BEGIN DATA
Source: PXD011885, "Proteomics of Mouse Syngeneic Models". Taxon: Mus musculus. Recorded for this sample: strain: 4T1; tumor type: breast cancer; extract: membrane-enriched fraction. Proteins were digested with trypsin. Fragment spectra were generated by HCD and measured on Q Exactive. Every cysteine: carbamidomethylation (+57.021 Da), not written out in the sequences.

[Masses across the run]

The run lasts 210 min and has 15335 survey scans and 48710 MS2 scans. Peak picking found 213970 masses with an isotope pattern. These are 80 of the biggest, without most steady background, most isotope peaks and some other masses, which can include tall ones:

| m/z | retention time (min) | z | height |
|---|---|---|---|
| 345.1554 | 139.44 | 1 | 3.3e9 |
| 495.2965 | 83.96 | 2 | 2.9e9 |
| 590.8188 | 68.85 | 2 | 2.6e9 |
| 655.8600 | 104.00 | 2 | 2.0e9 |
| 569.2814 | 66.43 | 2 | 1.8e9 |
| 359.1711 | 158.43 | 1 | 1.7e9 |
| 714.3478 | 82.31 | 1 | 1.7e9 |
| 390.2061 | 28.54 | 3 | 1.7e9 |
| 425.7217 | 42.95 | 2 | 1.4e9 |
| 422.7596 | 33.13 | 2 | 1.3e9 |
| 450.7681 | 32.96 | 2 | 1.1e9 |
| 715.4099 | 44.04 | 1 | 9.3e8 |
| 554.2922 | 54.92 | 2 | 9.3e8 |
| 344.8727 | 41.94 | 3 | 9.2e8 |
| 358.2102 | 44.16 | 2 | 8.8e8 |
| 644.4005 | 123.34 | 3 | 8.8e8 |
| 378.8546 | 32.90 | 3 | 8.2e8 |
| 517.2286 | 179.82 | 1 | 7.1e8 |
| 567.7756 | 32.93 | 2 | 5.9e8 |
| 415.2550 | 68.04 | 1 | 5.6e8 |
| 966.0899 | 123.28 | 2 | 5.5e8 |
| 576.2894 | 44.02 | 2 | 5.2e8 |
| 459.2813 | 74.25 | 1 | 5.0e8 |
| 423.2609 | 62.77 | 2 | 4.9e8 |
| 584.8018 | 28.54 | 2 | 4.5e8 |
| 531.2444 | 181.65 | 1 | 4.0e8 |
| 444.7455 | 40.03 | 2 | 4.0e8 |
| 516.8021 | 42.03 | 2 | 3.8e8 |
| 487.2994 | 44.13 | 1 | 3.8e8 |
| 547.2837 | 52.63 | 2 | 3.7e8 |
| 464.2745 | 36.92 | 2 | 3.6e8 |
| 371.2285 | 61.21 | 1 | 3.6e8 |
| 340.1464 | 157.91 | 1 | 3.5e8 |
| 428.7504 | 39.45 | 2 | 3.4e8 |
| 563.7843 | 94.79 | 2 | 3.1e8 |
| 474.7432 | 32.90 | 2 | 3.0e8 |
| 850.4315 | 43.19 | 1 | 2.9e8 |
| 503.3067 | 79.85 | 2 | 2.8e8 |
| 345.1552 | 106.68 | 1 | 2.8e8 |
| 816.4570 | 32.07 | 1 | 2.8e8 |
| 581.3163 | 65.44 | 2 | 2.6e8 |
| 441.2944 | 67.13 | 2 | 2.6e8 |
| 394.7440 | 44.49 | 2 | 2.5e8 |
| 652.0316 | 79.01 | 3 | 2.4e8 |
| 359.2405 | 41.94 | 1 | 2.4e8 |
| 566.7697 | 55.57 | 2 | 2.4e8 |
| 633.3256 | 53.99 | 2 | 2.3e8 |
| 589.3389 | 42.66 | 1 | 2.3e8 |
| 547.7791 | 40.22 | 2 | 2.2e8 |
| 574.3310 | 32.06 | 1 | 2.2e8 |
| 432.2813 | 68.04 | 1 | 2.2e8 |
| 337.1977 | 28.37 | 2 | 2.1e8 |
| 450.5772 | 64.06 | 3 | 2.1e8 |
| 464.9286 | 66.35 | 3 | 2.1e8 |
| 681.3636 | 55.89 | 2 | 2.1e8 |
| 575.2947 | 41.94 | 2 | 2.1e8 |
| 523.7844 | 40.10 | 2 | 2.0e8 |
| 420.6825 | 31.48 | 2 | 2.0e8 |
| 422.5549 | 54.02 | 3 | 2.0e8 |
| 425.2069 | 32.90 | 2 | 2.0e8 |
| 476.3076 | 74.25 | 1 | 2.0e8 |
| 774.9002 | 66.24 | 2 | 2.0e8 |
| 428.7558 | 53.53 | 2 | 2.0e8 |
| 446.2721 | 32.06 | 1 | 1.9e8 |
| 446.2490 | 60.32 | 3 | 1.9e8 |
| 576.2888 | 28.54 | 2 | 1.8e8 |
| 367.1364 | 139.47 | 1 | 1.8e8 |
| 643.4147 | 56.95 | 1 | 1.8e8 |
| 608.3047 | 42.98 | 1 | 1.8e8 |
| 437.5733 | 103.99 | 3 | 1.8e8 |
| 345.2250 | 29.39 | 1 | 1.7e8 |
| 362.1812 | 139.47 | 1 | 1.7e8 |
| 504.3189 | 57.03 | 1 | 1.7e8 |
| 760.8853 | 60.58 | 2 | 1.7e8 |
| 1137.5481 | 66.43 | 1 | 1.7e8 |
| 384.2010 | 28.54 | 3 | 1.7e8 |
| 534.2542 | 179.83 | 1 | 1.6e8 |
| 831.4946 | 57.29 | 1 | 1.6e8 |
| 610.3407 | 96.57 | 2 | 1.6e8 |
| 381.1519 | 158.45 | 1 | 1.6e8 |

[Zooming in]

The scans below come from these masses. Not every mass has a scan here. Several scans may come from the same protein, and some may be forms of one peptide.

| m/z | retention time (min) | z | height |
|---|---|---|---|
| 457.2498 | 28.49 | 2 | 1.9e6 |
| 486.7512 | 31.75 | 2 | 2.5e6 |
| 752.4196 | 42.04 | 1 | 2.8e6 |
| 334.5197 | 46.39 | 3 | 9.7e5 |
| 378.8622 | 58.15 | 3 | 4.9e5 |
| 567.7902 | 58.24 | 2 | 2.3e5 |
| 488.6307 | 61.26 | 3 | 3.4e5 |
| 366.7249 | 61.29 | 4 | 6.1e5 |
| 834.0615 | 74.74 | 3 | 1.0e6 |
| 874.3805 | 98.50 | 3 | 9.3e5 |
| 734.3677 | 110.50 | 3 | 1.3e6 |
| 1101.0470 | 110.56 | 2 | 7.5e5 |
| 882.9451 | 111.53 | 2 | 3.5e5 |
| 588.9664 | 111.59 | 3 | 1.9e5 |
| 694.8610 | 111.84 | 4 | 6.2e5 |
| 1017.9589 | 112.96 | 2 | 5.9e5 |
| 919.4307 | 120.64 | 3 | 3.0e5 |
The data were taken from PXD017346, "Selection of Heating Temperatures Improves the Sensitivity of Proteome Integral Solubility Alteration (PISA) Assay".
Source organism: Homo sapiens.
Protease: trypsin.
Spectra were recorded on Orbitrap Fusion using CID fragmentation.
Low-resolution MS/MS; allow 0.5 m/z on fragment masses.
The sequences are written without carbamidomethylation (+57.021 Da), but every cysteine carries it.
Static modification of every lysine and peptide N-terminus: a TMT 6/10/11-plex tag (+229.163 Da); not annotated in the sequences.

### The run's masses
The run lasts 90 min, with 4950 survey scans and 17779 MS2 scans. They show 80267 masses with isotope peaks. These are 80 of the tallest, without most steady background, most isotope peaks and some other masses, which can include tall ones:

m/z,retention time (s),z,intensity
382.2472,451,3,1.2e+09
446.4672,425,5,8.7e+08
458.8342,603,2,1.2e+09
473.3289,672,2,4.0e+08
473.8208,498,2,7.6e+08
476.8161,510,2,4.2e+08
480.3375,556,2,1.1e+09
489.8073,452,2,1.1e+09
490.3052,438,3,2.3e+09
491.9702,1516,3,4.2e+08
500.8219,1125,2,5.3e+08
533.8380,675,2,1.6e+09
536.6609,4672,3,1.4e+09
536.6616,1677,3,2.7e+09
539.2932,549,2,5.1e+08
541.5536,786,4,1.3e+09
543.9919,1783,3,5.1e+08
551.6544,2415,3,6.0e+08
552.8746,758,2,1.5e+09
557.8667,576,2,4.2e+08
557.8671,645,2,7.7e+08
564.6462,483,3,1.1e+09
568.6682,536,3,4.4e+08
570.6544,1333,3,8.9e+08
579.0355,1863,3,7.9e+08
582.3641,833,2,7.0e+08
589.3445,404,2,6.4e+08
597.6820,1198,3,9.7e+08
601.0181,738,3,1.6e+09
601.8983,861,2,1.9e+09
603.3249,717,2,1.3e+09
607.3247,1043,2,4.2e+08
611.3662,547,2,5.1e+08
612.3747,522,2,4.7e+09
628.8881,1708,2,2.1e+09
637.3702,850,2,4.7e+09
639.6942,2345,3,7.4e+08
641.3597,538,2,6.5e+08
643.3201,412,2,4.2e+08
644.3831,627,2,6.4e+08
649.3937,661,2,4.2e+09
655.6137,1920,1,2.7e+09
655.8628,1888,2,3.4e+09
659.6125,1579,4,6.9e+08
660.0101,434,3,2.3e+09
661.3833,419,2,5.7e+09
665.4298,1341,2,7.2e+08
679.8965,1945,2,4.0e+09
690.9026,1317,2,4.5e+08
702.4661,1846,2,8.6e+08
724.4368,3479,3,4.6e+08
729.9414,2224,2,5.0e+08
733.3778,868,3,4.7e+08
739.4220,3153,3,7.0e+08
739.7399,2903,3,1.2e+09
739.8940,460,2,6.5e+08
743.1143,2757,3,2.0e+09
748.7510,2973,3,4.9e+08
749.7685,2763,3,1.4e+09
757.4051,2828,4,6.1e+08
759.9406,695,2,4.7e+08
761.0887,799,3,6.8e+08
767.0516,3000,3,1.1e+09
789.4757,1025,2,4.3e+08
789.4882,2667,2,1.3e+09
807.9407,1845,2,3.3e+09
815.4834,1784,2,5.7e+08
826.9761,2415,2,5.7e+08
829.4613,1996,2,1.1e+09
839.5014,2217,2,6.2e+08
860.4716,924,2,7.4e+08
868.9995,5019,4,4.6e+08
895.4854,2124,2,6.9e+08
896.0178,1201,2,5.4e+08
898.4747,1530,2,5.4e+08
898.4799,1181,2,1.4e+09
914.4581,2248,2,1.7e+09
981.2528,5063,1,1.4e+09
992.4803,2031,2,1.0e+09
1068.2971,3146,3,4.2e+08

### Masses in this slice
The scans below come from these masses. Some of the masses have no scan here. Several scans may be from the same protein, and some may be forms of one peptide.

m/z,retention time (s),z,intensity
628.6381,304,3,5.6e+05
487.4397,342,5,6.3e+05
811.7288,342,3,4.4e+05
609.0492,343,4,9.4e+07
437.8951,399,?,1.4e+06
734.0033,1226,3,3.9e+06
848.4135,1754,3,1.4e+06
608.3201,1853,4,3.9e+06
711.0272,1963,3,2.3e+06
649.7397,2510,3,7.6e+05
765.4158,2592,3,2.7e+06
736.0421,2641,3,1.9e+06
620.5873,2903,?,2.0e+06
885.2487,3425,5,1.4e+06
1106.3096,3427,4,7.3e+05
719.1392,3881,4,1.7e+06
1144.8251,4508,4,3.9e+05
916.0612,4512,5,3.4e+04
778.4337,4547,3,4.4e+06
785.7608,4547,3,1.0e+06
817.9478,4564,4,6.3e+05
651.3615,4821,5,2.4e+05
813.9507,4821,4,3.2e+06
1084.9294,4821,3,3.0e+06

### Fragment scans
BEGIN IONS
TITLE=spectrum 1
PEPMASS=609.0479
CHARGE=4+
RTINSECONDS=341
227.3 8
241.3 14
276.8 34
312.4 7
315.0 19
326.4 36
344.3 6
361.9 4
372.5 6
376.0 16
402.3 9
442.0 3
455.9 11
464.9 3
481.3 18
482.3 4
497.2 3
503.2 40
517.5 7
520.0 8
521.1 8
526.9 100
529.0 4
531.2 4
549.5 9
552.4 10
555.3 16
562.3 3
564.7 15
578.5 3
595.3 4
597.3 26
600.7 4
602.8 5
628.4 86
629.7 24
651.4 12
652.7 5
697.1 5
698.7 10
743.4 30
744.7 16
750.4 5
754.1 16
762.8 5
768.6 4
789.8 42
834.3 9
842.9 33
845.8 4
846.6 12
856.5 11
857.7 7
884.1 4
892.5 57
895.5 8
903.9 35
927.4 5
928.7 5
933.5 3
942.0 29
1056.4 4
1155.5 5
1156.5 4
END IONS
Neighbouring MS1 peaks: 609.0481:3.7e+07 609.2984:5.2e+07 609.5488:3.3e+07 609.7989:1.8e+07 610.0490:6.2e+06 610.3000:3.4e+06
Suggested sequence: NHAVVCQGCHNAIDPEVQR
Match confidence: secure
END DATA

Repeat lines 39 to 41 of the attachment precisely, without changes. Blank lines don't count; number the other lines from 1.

| 428.7504 | 39.45 | 2 | 3.4e8 |
| 563.7843 | 94.79 | 2 | 3.1e8 |
| 474.7432 | 32.90 | 2 | 3.0e8 |